Yet, although the film is littered with visual nods to Hockney’s own creative output, it was an other artist who provided the formula, the high priest of pop art himself. “My approach is more like Andy Warhol” Hazan told FilmStage last year, citing in particular the influence of Warhol disciple, Paul Morrissey, the filmmaker behind such flea-bitten beauties as Flesh (1968) and Trash (1970). For Warhol, process is king, his form was the subject. Sure, his early productions were – to put it kindly – light on plot, but from his Screen Tests (1964-66) to Chelsea Girls (1968) Warhol’s fetish for turning personas inside-out remains a beguiling force.

What these artists share is a disregard for what we’re looking at, and an obsession with how we’re looking at it. For Hockney, this fascination has bled beyond the canvas: into photography, stained glass, opera, video installations, photocopiers, fax machines and most recently, iPads. The Bradford boho has made a career in challenging our conventions of looking, so it’s little wonder A Bigger Splash, a film steeped in the creative process, follows suit.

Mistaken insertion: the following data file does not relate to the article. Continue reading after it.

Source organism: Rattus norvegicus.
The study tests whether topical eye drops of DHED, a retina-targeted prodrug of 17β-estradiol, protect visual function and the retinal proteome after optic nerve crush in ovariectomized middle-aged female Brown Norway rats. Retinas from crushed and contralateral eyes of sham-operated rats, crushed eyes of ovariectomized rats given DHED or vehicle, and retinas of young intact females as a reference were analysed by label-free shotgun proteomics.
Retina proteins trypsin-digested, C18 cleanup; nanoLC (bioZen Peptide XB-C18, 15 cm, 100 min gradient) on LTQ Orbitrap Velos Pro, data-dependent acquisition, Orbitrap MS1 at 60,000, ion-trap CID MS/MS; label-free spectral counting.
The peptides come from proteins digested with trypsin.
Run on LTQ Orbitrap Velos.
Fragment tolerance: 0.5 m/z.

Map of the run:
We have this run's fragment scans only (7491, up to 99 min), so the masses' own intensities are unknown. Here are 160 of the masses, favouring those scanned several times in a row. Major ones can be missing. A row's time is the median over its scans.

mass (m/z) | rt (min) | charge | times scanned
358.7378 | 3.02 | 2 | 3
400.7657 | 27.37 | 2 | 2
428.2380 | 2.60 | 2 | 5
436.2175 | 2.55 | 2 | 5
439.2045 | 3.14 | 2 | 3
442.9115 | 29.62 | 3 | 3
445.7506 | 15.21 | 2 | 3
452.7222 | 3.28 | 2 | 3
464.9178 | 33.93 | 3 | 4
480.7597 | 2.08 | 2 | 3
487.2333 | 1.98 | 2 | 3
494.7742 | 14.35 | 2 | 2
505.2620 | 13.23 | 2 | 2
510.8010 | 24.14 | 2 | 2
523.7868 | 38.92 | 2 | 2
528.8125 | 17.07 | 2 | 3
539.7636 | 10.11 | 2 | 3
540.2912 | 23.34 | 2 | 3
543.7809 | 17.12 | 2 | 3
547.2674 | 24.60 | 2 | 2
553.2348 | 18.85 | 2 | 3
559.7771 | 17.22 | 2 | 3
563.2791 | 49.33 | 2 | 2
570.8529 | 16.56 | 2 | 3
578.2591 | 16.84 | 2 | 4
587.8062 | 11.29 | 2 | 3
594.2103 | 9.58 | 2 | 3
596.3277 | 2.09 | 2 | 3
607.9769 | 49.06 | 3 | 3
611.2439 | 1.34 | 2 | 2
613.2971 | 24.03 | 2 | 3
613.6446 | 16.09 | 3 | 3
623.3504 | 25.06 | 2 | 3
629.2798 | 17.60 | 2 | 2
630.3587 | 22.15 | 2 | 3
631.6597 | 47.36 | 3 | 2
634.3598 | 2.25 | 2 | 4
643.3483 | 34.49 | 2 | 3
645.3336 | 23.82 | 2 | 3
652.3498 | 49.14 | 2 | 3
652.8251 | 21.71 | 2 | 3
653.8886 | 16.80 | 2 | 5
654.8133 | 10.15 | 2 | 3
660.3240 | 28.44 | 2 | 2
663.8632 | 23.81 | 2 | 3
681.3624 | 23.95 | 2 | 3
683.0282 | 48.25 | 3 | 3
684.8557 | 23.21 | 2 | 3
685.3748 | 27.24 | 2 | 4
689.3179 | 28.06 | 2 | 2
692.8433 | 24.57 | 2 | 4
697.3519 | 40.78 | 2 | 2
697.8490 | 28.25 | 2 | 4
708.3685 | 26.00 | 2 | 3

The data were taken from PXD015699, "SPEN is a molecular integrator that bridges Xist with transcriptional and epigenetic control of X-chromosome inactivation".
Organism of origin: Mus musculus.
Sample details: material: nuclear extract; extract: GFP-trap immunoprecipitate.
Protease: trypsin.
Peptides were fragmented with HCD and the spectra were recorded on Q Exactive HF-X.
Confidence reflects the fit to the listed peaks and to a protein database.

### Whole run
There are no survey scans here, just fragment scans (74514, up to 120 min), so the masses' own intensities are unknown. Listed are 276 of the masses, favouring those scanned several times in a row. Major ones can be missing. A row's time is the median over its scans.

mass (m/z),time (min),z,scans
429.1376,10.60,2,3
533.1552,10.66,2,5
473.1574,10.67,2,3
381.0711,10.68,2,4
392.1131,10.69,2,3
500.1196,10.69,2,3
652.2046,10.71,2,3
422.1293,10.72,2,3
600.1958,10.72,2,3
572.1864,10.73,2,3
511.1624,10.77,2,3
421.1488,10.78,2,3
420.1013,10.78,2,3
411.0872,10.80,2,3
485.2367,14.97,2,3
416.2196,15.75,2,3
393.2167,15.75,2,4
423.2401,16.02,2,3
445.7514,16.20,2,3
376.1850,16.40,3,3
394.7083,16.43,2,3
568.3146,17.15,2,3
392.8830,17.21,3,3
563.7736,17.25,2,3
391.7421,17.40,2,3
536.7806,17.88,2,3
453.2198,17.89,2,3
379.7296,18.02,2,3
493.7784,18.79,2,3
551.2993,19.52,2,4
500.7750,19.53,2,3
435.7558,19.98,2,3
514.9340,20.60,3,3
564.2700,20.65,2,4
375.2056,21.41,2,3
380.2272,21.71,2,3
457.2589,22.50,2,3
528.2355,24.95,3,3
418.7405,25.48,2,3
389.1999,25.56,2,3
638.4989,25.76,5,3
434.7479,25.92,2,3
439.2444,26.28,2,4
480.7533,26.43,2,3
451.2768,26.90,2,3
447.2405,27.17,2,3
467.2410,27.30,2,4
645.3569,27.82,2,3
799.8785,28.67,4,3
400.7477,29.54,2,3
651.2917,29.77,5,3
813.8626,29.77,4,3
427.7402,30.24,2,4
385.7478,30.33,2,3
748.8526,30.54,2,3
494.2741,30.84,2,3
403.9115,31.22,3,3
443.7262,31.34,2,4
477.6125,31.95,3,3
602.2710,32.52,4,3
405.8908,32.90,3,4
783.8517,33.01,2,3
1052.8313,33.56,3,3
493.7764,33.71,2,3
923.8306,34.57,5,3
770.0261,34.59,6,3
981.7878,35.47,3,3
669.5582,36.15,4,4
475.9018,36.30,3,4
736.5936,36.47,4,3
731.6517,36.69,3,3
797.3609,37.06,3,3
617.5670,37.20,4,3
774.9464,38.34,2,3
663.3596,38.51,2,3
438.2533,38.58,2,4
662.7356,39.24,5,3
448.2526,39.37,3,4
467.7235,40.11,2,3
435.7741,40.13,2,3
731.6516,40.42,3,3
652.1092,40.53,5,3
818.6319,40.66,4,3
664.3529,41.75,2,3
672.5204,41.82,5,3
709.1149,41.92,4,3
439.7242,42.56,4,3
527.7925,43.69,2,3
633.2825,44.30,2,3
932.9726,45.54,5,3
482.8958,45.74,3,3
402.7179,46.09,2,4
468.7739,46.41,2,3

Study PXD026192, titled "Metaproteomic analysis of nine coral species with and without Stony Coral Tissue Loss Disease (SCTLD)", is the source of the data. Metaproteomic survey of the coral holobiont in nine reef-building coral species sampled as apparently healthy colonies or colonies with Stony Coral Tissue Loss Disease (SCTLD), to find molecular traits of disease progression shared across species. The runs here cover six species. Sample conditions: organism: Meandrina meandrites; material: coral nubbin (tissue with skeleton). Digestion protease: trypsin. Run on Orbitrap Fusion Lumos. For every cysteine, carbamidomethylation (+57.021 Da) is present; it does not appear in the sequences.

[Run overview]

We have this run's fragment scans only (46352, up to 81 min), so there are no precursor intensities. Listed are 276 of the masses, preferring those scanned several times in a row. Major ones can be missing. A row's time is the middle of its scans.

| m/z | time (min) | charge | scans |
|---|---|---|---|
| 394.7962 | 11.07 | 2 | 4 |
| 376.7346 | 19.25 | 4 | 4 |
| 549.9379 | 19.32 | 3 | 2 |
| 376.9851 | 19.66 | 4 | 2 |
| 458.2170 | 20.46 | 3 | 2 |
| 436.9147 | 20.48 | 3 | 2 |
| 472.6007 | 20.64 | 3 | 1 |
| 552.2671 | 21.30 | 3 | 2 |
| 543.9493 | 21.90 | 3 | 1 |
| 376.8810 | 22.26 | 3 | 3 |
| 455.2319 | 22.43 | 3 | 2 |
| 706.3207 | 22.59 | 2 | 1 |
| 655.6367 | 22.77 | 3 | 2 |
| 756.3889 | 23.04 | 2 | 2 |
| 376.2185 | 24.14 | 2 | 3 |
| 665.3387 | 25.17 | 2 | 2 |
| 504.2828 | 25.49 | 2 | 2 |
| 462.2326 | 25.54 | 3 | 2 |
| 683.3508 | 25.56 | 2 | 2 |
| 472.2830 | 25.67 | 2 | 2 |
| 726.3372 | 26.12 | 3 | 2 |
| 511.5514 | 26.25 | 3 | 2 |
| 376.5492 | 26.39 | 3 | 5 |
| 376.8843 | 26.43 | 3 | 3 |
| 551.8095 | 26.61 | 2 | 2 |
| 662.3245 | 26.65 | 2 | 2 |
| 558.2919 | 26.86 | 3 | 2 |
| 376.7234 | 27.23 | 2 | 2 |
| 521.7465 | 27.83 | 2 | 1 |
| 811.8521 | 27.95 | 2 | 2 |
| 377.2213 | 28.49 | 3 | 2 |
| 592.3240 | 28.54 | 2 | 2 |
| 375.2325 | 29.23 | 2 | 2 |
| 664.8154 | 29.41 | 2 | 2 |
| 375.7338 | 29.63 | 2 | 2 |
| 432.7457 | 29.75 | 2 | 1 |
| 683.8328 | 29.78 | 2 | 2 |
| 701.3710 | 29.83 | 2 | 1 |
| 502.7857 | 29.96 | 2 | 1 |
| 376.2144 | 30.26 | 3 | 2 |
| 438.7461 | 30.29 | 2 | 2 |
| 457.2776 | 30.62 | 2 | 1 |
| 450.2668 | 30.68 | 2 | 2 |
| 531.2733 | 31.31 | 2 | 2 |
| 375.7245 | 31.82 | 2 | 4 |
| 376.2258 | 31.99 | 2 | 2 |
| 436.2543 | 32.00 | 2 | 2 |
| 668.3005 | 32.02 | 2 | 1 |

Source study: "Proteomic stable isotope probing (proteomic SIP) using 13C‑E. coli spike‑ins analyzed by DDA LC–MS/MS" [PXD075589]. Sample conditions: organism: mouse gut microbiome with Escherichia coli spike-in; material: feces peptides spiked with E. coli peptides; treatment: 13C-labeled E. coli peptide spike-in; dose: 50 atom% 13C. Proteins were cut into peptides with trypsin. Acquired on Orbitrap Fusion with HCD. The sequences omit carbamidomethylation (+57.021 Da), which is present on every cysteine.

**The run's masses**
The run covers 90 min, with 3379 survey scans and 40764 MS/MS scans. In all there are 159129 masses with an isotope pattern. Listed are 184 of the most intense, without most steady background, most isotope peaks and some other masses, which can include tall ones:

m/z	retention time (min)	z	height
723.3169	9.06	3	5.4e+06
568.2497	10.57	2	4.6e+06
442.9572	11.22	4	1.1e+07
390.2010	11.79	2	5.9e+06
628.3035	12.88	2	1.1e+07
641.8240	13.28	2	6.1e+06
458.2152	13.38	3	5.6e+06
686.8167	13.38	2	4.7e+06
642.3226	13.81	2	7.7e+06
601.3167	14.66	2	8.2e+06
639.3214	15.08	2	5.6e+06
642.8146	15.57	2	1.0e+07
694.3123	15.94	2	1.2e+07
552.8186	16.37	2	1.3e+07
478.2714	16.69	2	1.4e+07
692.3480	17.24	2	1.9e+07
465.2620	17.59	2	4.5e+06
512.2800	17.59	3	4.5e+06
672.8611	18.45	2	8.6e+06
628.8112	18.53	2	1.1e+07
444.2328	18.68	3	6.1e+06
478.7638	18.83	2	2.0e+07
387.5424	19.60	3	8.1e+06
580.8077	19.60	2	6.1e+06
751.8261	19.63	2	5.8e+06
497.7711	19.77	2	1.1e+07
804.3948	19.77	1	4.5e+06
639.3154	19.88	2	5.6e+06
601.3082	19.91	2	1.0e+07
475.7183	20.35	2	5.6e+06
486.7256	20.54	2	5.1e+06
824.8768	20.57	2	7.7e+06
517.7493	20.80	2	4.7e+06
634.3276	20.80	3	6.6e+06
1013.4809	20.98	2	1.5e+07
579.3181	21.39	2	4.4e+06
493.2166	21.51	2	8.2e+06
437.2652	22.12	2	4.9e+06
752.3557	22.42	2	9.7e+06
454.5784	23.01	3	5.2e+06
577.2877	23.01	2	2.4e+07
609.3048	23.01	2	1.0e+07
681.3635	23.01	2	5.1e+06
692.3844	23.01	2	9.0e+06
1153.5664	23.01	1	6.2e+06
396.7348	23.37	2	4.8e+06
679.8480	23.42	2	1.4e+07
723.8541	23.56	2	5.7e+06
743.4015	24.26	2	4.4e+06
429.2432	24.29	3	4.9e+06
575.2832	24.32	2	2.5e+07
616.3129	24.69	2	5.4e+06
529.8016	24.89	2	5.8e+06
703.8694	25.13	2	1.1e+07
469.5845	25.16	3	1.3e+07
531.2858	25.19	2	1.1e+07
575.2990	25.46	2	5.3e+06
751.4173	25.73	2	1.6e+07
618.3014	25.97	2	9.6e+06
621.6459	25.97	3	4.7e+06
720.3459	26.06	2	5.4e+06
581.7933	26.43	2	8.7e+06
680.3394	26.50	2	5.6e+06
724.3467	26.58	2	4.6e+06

Dragging its knuckles through drawn out scenes, the movie sets a hypnotic pace, hitting its stride through a sublime sense of banality. Anyone who’s gorged through hours of Bake Off, kept with The Kardashians or survived Survivor can attest to a similar enchantment. We explore the fluid connections among the demimonde of West London, a glitzy gaggle of confidantes, associates, acquaintances, all playing heightened versions of themselves as well as providing the emotional scaffolding needed to keep Hockney from imploding.

As if to lay the blue print for modern reality TV, Hazan fudges the borders of fact and fiction, leaving us with a lie truer than the truth. Locations are faked, situations are orchestrated but the feeling is undeniably real. The title cards that bookend the movie state ‘June 1973, Geneva’ but, as the director later admitted, these scenes were actually shot in London. Nevertheless, the fib suits the narrative, offering audiences the illusion of a refuge where the artist can mend his chipped ego, priming himself for a fresh start.